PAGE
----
US Steel Kosice restarts two blast furnaces, hot rolling mill

Slovakian company US Steel Kosice has restarted two blast furnaces and the hot rolling mill after a coronavirus pandemic-induced outage, the plant’s spokesman told S&P Global Platts.

“Due to the pandemic, we made a decision to pull our Q3 [maintenance] outages into Q2 while we are at what we believe to be the bottom of the market,” the spokesman said. “We finished the outage work last week and restarted a blast furnace.”

USS Kosice will wait until demand returns before restarting its third blast furnace. Blowing in the last BF might take time, as “the COVID pandemic has crippled the manufacturing sector, and the demand for steel in the EU is down 50%”, the spokesman said.

Given the weakened market, the steelmaker has expressed its disappointment with the so-called Safeguard review proposal made by the European Commission.

“Once again the government in Brussels has shown they do not support the home steel industry, and all our employees and the employees of the many businesses that depend on the EU steel industry,” he said.

USS Kosice was seeing poor demand before the coronavirus pandemic. In 2019, its liquid steel output declined to 3.9 million mt, down from 5 million in 2018 and 5.1 million mt in 2017.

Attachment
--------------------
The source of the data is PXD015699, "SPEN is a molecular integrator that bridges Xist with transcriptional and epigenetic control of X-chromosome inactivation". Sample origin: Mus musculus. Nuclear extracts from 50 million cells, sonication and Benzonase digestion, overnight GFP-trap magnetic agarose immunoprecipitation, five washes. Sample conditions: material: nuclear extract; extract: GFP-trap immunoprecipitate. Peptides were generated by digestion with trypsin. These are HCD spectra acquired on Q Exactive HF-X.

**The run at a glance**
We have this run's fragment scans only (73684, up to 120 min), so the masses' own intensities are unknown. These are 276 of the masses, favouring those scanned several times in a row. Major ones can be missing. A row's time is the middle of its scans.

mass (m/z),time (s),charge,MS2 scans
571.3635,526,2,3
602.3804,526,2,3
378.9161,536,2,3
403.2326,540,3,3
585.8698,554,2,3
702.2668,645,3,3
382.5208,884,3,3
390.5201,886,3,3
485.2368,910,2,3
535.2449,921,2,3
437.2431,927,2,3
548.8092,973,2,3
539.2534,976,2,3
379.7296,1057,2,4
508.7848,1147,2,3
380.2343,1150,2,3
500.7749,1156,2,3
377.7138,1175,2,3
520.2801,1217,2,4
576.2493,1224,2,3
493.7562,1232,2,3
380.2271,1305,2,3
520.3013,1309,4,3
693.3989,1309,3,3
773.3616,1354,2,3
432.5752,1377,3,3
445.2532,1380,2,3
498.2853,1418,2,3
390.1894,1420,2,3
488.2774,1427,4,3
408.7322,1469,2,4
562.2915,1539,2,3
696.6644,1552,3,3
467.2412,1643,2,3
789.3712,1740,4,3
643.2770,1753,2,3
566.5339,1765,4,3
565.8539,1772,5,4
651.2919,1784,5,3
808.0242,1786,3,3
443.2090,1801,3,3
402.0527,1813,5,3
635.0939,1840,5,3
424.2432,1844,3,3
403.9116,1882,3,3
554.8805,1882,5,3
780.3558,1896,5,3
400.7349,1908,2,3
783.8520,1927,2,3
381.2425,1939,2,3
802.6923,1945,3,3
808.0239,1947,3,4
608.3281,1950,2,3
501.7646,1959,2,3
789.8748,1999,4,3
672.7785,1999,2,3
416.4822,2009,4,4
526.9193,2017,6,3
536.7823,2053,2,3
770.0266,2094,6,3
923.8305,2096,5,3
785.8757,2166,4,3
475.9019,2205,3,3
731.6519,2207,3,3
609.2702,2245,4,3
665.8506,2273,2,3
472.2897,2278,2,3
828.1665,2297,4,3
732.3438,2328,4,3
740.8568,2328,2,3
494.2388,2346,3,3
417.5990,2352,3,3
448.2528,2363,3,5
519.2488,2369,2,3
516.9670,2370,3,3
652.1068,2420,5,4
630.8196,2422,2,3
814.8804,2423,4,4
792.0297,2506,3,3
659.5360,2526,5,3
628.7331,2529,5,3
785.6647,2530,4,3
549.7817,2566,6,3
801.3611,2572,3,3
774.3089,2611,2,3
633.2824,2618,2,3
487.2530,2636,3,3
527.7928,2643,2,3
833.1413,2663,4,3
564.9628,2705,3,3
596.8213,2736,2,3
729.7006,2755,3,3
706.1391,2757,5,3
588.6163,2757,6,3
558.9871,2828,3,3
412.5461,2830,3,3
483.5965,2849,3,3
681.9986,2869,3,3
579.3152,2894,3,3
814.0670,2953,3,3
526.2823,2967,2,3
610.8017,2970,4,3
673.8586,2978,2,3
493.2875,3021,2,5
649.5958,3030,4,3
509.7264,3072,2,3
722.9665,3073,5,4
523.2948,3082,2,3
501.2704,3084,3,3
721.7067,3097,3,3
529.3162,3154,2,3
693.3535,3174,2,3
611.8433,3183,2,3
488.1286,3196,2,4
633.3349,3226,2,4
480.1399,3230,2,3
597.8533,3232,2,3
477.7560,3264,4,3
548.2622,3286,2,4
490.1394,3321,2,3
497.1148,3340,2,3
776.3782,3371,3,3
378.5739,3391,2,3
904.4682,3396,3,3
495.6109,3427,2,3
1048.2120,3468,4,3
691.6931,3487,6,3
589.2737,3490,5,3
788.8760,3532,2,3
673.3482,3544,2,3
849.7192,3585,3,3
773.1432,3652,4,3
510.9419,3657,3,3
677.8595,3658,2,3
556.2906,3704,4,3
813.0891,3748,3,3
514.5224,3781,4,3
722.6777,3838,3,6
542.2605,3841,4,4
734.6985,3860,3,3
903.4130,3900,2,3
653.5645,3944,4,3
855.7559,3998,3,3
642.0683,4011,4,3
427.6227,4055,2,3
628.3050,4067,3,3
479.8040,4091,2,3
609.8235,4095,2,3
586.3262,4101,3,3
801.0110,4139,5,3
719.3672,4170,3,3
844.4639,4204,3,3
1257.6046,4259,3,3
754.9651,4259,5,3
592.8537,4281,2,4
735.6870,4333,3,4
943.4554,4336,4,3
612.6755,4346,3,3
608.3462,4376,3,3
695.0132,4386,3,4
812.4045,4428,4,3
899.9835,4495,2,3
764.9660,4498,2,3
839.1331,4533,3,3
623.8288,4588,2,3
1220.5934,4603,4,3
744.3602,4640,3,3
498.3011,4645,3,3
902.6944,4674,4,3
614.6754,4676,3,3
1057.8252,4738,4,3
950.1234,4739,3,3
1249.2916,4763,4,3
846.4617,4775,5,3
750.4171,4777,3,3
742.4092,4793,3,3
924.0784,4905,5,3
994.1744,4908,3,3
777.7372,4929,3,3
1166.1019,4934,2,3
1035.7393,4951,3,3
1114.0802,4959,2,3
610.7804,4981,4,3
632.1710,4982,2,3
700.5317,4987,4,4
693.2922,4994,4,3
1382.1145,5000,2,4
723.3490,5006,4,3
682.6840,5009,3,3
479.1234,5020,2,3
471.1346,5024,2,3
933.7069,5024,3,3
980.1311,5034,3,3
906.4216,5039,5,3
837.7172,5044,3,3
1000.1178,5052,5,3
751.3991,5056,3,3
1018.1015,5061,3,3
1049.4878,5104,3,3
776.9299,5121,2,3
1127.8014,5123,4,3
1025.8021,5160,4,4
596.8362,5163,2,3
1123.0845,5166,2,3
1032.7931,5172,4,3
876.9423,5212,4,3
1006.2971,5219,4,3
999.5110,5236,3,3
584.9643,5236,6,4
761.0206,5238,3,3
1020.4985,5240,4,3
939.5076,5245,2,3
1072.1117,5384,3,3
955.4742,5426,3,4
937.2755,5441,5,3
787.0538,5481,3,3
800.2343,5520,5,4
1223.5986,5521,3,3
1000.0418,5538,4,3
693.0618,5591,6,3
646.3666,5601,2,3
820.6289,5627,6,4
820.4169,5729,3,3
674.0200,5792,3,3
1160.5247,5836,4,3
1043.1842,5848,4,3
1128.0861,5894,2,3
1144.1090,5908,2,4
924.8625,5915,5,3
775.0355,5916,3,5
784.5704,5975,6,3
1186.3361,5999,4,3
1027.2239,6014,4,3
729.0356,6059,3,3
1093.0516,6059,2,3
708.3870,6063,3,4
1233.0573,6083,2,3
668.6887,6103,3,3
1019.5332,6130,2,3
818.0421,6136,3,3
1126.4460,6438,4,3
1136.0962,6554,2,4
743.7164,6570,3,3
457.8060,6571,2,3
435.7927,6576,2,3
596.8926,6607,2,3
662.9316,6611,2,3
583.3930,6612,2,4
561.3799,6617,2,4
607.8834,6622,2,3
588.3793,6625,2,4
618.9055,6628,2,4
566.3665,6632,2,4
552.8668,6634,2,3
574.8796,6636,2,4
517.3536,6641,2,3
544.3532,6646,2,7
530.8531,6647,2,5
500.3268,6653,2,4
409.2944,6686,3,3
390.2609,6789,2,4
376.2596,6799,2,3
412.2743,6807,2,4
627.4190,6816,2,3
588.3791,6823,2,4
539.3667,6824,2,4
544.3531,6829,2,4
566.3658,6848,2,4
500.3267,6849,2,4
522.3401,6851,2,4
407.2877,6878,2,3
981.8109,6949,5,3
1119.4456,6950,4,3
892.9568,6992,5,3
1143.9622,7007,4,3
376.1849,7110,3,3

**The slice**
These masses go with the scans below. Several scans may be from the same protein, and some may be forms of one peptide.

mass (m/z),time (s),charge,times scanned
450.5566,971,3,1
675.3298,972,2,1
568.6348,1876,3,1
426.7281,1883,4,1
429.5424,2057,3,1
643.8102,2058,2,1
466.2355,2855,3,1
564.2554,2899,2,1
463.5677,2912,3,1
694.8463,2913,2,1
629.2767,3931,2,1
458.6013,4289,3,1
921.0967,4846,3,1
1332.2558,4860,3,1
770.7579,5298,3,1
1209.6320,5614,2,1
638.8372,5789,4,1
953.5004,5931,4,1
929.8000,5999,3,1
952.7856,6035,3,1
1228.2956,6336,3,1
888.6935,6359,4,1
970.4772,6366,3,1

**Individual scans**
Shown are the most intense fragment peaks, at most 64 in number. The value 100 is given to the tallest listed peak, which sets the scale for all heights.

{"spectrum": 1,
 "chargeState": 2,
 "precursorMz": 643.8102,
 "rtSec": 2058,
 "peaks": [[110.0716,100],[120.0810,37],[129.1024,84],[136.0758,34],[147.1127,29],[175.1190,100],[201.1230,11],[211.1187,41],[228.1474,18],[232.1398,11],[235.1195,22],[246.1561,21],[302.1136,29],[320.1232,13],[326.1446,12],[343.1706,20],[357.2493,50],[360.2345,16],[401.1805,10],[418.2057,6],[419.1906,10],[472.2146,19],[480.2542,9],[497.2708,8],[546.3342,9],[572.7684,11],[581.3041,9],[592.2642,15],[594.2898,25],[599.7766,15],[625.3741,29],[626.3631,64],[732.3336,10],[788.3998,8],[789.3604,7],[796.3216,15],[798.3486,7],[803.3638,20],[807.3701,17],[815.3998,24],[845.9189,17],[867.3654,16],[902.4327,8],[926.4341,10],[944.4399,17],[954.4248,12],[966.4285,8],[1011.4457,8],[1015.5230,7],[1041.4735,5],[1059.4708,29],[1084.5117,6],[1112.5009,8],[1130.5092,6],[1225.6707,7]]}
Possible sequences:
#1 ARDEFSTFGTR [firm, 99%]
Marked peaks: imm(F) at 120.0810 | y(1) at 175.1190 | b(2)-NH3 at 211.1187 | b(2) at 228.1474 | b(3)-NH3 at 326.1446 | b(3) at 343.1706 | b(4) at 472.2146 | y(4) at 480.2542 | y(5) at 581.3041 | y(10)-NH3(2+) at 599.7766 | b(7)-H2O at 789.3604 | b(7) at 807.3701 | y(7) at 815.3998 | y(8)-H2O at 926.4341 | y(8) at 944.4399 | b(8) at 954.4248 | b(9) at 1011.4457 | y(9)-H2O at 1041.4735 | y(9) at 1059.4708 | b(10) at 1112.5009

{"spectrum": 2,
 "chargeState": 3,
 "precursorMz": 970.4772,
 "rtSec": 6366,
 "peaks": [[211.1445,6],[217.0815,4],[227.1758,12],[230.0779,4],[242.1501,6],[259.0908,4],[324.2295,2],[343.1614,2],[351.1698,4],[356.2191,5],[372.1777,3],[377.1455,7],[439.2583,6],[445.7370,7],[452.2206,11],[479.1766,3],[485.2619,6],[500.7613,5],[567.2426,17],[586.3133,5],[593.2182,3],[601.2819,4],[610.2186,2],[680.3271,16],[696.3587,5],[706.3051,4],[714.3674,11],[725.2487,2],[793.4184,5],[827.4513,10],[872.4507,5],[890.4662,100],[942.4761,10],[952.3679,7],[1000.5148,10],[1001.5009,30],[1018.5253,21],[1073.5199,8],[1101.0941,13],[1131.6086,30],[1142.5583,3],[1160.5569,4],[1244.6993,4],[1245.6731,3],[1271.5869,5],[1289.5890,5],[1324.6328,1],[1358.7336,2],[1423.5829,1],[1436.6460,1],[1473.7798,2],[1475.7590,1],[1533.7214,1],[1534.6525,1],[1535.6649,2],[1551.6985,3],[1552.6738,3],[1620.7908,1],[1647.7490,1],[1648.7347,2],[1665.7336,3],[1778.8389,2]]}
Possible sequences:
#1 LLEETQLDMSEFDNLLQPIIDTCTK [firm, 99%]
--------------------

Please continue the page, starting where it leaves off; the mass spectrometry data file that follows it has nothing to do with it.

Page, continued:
In July 2019, it announced, as a measure to improve the cost position of its business, it would reduce the employee headcount by 2,500 by the end of 2021. Some 1,400 people left the company in 2019. COVID-19 has made it speed up the process.

After negotiations with trade unions, the steelmaker has recently adopted an amendment to the collective labor agreement, which offers, in exchange to the termination of work, a one-off severance payment amounting to 18-times their monthly wages to employees, who either have less than three years to their retirement, or have worked in the company for 35 years or more.

USS Kosice, a US Steel-owned integrated steel plant and coke production facilities in Slovakia, conducts its business mainly in Central and Western Europe and primarily serves customers in the European transportation (including automotive), construction, container, appliance, electrical, service center, oil and gas conversion and petrochemical markets.

With 5 million mt/year steelmaking capacity, the plant produces and sells slabs, plate, sheet, tin products, spiral welded pipe, and refractory ceramic materials.

— Ekaterina Bouckley